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Everett Alvarez Jr. Park Honors One of America’s Longest-Held Prisoners of War

When former prisoner of war (POW) U.S. Navy Commander Everett Alvarez Jr. came home to Santa Clara in February of 1973, the City rolled out the red carpet to welcome him back from Vietnam with three days of celebration.

Alvarez, featured in interviews in the new Ken Burns’ documentary, “The Vietnam War,” was the first Navy pilot to be shot down over North Vietnam, landing in the Gulf of Tonkin. He is the second-longest-held POW in American history. He survived eight years and seven months of imprisonment and torture, from August 5, 1964, until his release February 12, 1973. (U.S. Army Colonel Floyd James Thompson was the longest-held POW.)

A giant white billboard with red and blue lettering read “Santa Clara Welcomes Home Navy Lt. Commander Everett Alvarez, Jr. We Love You,” and flags flew outside homes throughout the City. A two-hour parade on Feb. 25 drew 100,000. Later, a Thanksgiving mass and a 900-plate banquet in his honor were held on the campus of Santa Clara University.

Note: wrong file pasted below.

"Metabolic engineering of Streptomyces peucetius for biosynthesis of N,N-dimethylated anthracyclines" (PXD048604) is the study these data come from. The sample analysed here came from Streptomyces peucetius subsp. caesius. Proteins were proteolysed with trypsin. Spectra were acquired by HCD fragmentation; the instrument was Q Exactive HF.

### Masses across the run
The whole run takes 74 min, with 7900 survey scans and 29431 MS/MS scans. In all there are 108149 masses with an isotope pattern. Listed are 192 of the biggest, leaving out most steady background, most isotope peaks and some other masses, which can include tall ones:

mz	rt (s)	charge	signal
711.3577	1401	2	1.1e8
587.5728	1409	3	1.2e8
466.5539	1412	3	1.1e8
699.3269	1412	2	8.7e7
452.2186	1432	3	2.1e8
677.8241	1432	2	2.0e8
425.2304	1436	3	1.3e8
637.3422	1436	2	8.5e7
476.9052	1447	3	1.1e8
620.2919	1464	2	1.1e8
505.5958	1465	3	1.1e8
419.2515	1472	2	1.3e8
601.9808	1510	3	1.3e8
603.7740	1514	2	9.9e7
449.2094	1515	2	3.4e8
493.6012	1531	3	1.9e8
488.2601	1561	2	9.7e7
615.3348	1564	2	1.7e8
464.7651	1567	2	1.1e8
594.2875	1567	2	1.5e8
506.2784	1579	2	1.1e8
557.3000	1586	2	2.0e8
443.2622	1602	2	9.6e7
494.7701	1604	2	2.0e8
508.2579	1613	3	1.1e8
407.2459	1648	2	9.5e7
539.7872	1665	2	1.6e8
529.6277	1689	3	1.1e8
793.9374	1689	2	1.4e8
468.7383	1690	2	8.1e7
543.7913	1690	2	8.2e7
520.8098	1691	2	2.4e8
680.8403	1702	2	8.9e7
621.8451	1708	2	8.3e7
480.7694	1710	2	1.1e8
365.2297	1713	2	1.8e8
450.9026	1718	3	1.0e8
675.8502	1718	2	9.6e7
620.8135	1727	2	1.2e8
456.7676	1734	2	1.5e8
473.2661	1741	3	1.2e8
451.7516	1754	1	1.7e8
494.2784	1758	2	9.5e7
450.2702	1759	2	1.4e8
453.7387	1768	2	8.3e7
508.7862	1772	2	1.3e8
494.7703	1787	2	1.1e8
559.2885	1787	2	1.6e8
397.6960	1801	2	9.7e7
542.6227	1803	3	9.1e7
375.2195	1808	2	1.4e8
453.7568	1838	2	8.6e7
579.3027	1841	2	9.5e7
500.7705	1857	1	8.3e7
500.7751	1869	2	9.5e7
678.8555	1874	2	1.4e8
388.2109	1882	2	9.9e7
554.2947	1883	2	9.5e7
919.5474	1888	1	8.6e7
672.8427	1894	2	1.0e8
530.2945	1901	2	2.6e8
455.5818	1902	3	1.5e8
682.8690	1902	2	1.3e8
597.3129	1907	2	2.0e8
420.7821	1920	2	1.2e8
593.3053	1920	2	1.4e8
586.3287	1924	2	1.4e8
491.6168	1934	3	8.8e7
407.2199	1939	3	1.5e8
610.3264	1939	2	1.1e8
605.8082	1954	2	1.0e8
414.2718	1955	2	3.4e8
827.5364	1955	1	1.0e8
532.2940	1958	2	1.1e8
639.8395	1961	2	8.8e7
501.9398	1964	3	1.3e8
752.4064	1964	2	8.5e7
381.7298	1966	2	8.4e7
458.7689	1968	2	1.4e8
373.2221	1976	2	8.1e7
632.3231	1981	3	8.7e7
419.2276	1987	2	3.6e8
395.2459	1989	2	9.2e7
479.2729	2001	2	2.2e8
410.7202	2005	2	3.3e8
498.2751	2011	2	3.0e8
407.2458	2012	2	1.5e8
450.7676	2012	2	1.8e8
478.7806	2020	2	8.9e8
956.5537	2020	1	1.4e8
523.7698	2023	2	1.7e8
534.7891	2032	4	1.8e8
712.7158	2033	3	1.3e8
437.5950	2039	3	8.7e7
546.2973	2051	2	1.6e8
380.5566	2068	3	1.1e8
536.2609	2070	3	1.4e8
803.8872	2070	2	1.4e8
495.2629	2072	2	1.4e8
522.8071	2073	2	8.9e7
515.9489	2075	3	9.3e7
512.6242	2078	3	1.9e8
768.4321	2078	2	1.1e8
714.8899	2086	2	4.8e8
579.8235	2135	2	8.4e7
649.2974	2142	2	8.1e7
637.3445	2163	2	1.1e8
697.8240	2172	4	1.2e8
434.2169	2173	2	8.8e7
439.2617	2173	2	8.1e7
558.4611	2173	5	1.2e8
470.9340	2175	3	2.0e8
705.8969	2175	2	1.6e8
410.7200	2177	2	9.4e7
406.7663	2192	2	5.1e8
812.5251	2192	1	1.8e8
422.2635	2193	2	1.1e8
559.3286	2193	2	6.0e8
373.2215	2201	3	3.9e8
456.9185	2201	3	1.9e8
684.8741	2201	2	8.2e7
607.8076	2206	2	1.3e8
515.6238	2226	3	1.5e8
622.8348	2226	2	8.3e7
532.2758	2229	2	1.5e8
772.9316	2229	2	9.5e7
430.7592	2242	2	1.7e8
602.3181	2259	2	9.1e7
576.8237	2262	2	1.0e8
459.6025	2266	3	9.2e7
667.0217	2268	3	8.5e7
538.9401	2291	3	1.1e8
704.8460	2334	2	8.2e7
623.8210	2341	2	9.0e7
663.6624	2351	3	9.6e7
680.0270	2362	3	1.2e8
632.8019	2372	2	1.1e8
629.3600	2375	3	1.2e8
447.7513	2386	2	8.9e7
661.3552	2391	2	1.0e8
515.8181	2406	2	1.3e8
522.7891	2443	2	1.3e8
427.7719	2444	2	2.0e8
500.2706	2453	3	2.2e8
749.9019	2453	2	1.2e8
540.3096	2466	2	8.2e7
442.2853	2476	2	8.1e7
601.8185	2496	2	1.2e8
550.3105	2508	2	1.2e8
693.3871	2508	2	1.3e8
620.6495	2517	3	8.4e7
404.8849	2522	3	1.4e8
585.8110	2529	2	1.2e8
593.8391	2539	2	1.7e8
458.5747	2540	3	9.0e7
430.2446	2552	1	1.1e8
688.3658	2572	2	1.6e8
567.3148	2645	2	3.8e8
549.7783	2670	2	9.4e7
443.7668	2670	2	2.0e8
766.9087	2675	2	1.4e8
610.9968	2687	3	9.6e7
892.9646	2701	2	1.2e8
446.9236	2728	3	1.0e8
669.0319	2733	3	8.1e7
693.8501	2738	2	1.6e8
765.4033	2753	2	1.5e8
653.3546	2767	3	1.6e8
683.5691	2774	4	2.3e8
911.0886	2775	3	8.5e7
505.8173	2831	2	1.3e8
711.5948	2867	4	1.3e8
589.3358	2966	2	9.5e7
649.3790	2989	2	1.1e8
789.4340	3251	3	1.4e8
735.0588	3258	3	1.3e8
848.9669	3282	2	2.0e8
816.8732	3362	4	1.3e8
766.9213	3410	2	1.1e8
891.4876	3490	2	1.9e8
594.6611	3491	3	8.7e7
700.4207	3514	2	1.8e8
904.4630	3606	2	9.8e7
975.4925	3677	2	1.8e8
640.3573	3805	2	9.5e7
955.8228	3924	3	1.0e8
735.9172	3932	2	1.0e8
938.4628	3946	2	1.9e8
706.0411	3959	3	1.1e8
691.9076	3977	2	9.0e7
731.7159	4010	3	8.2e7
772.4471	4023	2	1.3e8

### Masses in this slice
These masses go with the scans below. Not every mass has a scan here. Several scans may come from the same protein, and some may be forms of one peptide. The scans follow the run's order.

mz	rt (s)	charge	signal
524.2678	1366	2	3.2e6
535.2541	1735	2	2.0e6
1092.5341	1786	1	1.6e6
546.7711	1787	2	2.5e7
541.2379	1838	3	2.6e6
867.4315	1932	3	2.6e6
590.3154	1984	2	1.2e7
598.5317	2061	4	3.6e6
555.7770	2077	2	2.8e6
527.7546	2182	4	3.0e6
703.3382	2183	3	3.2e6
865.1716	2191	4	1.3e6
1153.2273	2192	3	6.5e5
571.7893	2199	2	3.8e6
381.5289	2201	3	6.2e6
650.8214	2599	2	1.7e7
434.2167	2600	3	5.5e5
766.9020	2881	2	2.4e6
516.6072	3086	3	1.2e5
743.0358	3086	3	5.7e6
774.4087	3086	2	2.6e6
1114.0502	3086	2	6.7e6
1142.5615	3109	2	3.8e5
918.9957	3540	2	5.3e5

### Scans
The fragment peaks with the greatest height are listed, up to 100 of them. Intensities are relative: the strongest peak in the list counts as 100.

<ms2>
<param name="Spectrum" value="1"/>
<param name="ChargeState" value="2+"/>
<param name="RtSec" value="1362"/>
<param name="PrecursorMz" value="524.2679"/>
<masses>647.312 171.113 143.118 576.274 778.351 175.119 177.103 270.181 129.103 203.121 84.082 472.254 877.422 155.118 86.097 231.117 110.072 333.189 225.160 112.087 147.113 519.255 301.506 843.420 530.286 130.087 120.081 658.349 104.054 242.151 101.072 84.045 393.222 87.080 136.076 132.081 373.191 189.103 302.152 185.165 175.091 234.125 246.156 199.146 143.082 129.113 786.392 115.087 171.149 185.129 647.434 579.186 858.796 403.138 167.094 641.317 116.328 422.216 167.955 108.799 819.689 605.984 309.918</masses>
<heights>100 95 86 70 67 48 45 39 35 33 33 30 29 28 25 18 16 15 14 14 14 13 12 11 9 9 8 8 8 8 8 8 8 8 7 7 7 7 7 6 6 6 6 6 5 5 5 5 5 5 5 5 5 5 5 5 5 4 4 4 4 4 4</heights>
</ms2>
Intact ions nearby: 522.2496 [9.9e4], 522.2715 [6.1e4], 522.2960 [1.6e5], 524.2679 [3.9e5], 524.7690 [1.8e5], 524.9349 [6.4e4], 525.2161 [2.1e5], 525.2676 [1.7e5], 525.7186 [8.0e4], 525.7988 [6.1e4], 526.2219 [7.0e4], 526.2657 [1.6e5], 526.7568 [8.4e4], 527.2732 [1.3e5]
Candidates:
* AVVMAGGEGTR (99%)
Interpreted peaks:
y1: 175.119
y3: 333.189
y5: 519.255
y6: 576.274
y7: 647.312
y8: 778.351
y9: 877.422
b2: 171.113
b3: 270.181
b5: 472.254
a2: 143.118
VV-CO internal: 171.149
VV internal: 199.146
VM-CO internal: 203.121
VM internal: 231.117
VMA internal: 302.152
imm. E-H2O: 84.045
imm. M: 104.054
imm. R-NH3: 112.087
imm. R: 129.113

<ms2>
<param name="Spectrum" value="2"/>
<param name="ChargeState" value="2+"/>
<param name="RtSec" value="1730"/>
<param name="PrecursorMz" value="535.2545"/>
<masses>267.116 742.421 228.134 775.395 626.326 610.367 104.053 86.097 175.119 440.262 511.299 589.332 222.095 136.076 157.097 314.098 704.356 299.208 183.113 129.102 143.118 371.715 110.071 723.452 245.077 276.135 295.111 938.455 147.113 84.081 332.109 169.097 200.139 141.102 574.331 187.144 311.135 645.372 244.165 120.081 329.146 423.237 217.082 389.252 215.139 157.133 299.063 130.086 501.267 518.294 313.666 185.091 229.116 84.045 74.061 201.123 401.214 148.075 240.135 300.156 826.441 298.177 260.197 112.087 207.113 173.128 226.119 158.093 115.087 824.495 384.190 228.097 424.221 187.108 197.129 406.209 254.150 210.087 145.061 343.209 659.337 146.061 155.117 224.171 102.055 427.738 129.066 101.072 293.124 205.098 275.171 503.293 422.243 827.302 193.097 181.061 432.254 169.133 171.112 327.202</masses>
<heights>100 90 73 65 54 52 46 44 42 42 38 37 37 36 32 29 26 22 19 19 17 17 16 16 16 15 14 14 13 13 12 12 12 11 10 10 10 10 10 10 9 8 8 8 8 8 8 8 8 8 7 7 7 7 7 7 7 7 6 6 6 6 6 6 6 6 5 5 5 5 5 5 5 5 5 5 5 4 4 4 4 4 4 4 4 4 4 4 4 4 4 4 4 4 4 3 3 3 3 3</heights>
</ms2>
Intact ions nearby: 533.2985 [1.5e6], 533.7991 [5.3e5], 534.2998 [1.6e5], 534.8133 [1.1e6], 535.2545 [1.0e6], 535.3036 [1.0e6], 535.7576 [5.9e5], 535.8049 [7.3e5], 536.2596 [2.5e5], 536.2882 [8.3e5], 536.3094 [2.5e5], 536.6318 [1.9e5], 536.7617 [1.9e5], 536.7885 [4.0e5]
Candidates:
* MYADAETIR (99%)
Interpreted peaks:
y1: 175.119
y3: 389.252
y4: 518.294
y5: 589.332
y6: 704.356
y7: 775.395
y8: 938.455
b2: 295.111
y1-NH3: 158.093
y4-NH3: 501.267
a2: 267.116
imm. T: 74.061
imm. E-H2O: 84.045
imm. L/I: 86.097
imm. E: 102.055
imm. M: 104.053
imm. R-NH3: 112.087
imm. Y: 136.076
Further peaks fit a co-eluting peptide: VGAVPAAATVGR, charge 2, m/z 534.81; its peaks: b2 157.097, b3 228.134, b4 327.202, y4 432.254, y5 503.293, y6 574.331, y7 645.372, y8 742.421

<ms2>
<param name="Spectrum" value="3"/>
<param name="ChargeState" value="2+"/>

Westwood Park, 2280 Rosita Ave. at Los Padres Boulevard, near where his parents lived, was renamed Everett Alvarez Jr. Park as a permanent tribute. Alvarez, born in 1937 in Salinas, is the grandson of Mexican immigrants. He became a Navy pilot after graduating from Santa Clara University in 1960 with a B.S. Degree in Electrical Engineering.

“We love it here, but I didn’t know its history,” said Santa Clara resident Rita Merz, at the park with her 20-month-old daughter, Josie.

“Someone mentions a great park, and you just start showing up. But it’s nice to know its history. It makes me want to go read up on all the other parks and find out more,” said Merz.

“You feel more connected to your community if you know its history,” said Mary Boyle, Santa Clara Local History/Genealogy Librarian, who provided inspiration and information for this story.Chained Eagle,” a book Alvarez wrote about his imprisonment, is available at the library.

A San Francisco Bay Area Television Archive maintained by the J. Paul Leonard Library at San Francisco State University has preserved video clips of Alvarez’s homecoming:


Corrected to read: “U.S. Navy Commander Everett Alvarez Jr.” instead of “Lieutenant Commander.”

Owens Corning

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